And that makes the documentary more riveting because doctors tell intimate details of their profession as they see it. Some of those emotions might not make it to the C-suite on a day-to-day basis, while physicians make the rounds. It's emotions that health leaders should see.
By injecting himself, Flesher does a sort of Michael Moore routine, but he's no wise guy. Just an exhausted emergency department doc. When they began filming, Pando says Flesher's "eyes were hollow."
One day, Flesher talks to the camera, as he sits in his green scrubs in the hospital where he was working.
"We're just jammed, ambulances everywhere, beds full, I'm carrying 16 or 17 patients of my own, pretty sick," Flesher says in the documentary. "Before I go three steps, I'm confronted with the billing agent for the ER who says we can't get paid because my charts — eight of nine — required review assistance components. Two, I'm confronted by the service rep for the hospital (who says) my patient satisfactory scores are only 93% - we've got to be above 96."
"The CEO says we are getting backed up (in the emergency room), and we need to get patients through the ER quicker," he adds. "The Joint Commission rep says she caught me drinking three feet too close to the patient care area and she's going to cite me for—whatever. I didn't even see a patient yet and my mind is already clouded."
As he began working on the film, Flesher found out many others were disheartened, and he felt the system failed them.
"The obstruction of physicians and its direct effects on healthcare are far more profound and potentially devastating than I'd imagined," he says.
In his journey to find himself, Flesher seeks out an older and accomplished physician, Peter Rosen, MD, who has received numerous awards in the field of emergency medicine. He expected Rosen to be stodgy. He found otherwise. He found a wise man.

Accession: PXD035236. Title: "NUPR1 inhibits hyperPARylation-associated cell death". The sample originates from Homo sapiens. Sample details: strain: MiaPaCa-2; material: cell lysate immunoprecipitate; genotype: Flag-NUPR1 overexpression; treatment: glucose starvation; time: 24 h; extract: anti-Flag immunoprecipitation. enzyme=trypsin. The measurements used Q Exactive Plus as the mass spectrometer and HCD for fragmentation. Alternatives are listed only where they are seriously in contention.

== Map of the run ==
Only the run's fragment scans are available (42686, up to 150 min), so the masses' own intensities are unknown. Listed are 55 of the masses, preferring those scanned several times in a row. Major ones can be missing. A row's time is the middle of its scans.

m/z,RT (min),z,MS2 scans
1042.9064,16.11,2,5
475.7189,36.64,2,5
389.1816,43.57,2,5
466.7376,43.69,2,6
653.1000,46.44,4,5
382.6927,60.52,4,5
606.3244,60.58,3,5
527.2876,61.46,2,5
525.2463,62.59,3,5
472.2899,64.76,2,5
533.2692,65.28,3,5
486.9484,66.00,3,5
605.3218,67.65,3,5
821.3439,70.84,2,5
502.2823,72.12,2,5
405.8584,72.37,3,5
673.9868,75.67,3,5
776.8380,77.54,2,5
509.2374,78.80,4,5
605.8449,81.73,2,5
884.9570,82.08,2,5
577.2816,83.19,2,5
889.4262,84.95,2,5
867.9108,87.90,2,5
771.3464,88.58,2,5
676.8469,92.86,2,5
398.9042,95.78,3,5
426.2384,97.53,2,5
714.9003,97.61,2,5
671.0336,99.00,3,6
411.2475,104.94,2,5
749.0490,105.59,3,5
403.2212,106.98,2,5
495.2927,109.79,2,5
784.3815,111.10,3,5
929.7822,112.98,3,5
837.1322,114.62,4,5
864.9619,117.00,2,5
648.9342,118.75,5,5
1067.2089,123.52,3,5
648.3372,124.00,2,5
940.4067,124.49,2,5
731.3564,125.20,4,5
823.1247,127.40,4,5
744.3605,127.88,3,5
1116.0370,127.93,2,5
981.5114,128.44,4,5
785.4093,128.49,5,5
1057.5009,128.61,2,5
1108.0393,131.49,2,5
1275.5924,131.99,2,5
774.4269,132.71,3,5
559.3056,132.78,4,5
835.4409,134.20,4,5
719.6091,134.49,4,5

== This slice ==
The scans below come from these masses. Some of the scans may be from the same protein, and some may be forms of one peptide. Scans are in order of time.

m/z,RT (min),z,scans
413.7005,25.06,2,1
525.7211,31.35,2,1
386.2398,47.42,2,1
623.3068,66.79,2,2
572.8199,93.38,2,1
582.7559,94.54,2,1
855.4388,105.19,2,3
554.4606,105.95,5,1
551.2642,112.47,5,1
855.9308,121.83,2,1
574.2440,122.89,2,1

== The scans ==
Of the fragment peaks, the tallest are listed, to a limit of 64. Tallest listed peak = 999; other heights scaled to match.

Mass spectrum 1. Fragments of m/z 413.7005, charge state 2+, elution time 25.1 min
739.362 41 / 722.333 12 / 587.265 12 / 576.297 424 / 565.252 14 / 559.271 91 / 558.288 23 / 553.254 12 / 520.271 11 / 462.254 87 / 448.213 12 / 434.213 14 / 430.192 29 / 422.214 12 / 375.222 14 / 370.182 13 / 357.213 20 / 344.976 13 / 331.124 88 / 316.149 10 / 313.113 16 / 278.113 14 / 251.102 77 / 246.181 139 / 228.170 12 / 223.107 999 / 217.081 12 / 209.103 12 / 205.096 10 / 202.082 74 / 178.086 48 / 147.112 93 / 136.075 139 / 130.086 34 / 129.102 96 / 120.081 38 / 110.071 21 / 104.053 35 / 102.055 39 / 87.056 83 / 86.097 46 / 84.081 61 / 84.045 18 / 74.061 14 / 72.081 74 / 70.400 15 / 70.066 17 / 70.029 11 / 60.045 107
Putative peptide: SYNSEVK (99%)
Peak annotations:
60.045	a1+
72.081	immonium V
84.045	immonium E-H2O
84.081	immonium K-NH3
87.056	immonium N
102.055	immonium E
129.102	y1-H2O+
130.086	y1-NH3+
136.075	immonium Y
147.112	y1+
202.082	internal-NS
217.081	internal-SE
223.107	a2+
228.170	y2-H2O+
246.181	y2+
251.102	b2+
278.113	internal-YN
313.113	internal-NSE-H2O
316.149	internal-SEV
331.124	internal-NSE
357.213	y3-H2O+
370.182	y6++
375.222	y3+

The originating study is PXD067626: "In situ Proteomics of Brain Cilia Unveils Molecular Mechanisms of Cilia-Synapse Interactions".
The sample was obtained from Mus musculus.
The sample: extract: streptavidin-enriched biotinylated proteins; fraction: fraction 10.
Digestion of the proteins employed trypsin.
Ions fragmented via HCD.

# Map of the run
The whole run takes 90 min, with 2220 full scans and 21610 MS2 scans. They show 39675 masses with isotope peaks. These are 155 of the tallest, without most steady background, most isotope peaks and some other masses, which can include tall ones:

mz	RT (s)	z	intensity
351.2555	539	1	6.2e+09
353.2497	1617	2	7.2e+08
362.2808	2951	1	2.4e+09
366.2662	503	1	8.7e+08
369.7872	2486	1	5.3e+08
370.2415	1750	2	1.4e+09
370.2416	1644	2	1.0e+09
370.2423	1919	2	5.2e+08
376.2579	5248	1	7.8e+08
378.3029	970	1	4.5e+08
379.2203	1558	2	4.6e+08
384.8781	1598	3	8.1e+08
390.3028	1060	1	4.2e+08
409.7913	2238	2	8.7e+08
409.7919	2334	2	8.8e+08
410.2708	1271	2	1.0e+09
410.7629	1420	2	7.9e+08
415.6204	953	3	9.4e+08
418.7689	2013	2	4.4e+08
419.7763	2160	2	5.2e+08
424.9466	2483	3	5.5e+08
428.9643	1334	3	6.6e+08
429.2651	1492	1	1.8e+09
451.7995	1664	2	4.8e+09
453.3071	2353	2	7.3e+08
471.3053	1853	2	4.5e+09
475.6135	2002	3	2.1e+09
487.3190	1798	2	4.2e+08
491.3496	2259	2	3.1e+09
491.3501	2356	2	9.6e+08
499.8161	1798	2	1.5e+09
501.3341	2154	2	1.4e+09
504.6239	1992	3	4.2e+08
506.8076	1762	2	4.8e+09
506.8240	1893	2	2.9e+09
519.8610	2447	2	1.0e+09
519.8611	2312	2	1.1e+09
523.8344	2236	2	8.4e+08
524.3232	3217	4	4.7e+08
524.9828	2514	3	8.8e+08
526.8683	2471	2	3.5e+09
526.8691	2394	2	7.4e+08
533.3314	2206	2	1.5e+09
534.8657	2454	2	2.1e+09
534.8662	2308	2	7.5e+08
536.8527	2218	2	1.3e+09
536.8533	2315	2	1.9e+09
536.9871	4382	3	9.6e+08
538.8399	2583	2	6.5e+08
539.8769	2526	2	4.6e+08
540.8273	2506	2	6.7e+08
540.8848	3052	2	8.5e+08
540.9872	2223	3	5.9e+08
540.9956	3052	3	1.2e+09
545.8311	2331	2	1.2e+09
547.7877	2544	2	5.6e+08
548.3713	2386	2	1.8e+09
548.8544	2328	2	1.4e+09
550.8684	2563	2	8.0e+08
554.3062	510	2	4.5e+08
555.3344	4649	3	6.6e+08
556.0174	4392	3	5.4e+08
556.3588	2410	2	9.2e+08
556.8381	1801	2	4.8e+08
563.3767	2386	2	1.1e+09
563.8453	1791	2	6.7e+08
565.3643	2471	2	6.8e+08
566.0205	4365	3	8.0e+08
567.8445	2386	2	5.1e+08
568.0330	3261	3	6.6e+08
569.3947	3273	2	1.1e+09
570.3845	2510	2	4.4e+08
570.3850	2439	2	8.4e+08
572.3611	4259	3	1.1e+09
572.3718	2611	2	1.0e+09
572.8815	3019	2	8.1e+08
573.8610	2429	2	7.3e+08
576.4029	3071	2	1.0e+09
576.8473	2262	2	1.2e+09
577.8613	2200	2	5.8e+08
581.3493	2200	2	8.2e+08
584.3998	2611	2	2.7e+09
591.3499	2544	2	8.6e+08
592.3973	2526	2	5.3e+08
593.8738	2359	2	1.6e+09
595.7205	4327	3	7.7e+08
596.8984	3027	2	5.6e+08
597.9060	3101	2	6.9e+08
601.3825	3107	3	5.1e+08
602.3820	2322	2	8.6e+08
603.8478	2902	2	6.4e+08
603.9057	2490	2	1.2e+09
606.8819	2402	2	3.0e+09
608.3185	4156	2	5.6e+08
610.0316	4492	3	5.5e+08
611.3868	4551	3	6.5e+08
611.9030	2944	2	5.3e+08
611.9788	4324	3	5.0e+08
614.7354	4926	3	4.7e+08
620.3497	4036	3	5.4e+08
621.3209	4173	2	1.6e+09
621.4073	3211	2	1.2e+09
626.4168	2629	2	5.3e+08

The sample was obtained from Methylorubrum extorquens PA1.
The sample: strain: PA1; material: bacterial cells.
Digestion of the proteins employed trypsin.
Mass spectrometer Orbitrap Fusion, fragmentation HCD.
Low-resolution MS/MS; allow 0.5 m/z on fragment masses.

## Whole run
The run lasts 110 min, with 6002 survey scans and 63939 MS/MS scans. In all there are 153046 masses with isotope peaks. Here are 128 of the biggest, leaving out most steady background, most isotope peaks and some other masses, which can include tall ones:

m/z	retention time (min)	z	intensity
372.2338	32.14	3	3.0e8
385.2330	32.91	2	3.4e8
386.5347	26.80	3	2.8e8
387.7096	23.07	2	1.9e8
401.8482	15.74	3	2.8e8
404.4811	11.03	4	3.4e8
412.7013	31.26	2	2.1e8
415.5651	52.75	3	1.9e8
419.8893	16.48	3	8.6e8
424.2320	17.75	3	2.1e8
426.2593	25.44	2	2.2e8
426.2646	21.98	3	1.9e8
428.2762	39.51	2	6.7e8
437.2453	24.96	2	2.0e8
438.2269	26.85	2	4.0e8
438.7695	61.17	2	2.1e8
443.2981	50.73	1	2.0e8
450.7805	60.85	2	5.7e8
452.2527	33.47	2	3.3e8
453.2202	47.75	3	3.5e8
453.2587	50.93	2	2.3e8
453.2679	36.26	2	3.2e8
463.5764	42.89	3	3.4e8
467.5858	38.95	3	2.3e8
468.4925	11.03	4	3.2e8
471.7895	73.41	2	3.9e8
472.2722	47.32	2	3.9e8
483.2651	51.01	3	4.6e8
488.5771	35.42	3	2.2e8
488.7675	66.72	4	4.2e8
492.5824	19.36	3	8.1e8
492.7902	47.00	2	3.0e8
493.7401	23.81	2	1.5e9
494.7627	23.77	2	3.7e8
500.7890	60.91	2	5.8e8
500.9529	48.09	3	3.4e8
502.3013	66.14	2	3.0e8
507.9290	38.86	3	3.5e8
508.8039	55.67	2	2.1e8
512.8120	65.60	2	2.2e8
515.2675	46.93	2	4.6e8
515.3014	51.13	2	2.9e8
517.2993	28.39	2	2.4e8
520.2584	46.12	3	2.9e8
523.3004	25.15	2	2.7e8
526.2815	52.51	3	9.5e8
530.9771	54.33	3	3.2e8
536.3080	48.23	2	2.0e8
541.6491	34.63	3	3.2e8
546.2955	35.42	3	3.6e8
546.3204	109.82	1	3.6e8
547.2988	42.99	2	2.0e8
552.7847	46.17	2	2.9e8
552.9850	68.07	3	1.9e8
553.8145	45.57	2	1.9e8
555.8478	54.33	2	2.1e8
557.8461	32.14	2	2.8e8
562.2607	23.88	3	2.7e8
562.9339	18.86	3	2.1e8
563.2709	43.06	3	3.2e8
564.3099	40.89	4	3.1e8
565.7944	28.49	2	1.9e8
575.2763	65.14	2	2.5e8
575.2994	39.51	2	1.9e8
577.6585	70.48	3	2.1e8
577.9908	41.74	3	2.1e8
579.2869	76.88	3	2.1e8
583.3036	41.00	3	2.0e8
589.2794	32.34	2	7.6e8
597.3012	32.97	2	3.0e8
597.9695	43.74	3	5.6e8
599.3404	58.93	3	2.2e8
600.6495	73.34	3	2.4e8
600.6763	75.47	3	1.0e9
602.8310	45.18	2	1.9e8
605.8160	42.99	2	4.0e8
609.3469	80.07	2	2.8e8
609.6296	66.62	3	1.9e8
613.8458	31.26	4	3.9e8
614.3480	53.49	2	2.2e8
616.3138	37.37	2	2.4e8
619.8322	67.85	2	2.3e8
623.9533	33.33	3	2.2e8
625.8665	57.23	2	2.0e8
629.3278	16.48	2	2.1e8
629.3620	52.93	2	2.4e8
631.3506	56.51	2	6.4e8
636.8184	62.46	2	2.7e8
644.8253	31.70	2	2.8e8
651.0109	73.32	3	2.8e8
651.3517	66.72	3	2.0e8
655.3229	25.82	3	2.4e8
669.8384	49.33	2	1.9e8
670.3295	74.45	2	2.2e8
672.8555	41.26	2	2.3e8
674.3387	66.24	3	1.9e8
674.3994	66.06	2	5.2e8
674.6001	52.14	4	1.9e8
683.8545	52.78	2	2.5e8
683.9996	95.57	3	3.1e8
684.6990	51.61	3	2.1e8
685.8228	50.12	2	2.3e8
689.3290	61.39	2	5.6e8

"I think you can work to prevent (burnout)," Rosen says. "The important thing is to revive your ideals — why did you want to be a doctor? Because it still exists, no matter how many hidden agendas you have to meet at work, no matter how many stupid pieces of paper you have to fill out."
"Despite that, I can still have fun taking stitches out of that 5-year-old kid and joking with him for a minute and a half."
Rosen's inspirational comments run through Flesher, but they last only so long.
Now out of residency for 8 years, Flesher left the hospital and became a traveling, part-time physician, "to get more time and flexible schedule" to carry out interviews and make the film. He is working mostly in Pennsylvania and West Virginia.
Flesher's wife, Kathrin Allen, MD, is an anesthiologist. Does she agree with the film? "She does for the most part," Flesher says. But she's only been in practice for a year and a half, and, Flesher adds, "isn't so jaded yet."